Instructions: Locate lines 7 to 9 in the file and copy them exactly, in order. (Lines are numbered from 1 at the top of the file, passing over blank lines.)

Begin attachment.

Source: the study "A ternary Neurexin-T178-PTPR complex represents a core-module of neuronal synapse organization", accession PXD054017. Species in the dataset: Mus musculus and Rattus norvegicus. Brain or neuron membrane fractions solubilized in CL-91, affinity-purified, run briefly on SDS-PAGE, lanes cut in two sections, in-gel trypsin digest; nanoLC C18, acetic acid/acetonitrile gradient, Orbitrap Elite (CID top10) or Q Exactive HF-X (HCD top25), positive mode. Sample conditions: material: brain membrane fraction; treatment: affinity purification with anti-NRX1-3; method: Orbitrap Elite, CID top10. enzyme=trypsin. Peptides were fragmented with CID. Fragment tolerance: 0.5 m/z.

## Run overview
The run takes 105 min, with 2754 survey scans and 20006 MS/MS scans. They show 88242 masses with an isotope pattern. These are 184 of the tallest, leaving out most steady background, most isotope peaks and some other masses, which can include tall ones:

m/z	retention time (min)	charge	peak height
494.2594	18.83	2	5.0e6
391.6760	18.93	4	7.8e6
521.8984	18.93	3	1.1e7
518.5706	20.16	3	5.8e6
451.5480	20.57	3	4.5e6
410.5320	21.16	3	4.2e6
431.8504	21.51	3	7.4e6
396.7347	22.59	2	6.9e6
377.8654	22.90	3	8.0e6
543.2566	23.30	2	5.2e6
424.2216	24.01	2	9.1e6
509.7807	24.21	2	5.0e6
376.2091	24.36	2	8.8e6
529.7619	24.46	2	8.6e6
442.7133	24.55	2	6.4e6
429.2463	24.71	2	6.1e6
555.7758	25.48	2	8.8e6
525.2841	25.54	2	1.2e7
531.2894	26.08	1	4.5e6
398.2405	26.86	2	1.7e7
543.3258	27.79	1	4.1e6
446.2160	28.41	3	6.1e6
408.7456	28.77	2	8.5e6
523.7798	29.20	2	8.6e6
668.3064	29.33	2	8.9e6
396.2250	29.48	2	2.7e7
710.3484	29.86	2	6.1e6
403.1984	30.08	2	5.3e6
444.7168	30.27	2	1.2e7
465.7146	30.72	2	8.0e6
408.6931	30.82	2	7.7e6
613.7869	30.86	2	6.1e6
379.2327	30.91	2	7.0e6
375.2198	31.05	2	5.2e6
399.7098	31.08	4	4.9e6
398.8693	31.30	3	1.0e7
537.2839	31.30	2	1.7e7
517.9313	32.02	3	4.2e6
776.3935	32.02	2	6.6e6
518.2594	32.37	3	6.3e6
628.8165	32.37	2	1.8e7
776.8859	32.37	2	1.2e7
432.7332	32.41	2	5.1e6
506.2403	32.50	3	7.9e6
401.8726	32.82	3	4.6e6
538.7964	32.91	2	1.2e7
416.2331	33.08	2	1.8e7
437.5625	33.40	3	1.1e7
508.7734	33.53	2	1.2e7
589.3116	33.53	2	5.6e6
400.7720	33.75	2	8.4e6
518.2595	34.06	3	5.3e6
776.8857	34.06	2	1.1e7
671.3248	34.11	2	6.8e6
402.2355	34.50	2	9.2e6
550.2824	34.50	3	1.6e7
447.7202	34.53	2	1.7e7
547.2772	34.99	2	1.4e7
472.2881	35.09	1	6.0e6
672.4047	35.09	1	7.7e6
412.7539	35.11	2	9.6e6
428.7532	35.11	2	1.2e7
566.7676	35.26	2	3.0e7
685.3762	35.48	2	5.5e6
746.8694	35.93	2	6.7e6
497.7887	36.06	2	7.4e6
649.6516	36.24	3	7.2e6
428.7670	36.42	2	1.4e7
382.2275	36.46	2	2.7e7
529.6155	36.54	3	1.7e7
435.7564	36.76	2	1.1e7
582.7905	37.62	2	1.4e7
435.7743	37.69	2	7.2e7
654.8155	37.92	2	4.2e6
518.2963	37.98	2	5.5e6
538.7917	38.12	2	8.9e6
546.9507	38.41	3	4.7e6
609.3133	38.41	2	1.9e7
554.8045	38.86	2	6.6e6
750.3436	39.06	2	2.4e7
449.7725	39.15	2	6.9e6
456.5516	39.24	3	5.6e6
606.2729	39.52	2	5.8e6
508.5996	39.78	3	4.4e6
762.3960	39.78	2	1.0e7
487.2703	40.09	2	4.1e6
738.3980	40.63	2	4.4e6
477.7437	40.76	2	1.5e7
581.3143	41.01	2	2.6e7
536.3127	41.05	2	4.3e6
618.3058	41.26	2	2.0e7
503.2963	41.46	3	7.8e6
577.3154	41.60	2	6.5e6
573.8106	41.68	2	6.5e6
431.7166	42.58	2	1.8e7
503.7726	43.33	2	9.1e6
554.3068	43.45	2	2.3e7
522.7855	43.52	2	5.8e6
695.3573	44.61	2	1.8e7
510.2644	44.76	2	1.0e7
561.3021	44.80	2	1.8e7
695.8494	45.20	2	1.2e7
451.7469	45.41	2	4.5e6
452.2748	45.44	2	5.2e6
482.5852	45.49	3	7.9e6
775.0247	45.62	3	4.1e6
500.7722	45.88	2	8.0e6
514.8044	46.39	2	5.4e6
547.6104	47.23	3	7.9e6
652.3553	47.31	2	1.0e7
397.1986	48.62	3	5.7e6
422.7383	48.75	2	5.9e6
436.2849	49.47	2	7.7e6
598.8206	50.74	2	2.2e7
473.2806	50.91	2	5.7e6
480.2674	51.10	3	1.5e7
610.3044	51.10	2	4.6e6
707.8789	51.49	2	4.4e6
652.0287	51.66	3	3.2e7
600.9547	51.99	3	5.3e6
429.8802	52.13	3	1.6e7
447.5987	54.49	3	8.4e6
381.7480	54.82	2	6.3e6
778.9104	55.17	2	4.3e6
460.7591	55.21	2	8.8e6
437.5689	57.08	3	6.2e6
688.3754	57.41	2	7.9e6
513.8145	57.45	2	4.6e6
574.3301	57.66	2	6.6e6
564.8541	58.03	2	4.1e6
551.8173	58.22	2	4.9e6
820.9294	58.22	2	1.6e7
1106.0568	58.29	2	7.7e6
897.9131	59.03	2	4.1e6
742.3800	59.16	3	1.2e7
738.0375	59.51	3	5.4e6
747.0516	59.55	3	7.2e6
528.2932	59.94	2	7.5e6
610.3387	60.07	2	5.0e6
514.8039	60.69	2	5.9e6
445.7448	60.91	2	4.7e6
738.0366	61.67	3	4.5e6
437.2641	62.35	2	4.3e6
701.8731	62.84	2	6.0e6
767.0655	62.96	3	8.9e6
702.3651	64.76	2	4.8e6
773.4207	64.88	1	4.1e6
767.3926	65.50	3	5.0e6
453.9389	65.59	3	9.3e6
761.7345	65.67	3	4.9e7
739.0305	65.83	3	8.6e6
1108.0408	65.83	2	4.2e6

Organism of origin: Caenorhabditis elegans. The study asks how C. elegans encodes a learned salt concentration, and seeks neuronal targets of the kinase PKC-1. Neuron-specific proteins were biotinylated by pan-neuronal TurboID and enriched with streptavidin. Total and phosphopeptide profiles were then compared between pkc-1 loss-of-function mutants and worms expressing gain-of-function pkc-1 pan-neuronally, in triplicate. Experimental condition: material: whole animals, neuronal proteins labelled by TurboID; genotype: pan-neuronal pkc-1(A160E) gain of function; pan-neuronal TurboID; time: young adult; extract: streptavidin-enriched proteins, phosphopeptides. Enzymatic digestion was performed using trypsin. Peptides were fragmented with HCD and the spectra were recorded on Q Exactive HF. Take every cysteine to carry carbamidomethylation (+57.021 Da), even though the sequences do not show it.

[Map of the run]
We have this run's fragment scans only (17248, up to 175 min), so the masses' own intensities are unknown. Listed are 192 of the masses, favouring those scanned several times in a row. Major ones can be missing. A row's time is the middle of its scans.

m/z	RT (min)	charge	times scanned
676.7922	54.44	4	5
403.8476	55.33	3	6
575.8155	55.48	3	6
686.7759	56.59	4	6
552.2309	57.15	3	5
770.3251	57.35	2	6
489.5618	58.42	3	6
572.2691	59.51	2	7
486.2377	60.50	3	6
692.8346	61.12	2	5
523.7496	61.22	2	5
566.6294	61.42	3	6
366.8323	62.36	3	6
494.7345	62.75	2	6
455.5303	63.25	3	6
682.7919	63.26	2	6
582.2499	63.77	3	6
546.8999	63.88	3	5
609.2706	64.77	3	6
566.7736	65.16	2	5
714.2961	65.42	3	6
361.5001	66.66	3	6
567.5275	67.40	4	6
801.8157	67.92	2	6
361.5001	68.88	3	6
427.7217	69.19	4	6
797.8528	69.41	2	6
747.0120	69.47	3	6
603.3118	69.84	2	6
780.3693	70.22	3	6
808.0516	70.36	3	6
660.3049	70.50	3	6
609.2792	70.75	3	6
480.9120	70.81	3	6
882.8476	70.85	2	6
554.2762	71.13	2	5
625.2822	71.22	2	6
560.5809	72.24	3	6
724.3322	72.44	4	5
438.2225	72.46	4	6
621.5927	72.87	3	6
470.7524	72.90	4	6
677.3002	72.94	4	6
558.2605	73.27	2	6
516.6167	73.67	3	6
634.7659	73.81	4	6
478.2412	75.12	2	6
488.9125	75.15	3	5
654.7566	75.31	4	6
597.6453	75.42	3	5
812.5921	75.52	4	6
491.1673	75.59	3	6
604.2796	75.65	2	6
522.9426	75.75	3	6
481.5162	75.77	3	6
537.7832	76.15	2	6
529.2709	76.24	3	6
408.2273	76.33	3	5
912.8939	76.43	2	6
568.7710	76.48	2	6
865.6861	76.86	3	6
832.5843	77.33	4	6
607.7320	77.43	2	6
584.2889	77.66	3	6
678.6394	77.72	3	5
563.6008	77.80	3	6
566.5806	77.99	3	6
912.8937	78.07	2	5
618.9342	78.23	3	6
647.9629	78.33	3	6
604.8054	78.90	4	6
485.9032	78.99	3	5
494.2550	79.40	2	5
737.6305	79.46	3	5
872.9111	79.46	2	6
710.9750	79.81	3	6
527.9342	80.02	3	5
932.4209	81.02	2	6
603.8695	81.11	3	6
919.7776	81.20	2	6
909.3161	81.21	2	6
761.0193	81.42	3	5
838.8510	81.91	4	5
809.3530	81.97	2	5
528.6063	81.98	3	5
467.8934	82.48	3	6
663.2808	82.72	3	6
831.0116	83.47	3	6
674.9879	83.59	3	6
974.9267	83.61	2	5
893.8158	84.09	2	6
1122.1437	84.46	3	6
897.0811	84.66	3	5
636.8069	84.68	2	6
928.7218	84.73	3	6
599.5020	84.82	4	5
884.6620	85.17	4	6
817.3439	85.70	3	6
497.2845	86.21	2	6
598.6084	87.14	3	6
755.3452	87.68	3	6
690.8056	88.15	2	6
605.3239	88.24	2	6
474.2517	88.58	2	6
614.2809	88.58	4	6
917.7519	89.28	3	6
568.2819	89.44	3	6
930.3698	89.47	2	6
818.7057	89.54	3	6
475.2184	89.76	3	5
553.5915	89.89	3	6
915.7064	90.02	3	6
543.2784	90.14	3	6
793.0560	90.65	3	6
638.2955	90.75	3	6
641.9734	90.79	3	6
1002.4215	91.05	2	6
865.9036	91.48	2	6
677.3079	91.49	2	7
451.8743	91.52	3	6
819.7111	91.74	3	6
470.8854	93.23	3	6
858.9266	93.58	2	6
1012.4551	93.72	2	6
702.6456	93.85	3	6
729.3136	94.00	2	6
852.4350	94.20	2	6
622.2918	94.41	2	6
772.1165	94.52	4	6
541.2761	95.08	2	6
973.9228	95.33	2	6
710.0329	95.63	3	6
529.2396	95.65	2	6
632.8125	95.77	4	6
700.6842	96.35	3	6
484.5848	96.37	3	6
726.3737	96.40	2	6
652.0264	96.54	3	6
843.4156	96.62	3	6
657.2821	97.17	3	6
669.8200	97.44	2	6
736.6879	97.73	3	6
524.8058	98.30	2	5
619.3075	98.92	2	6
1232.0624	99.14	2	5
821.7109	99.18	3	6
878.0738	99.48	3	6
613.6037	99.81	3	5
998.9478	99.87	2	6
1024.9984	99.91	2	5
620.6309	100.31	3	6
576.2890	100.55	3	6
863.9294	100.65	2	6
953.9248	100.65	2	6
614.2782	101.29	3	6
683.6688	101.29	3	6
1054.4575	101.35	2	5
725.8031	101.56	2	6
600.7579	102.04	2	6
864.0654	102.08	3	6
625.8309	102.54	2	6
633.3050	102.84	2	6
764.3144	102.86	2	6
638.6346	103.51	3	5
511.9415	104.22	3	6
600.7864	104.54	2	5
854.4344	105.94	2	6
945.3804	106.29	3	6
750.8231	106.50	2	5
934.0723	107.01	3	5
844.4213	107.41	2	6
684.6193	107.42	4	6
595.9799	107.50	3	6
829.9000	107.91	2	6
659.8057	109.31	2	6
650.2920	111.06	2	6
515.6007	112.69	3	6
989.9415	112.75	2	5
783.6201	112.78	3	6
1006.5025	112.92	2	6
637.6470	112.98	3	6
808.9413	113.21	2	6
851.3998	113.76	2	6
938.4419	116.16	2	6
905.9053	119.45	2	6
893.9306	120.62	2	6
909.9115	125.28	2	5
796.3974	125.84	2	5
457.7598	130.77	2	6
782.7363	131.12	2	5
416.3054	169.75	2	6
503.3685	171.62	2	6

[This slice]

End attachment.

521.8984	18.93	3	1.1e7
518.5706	20.16	3	5.8e6
451.5480	20.57	3	4.5e6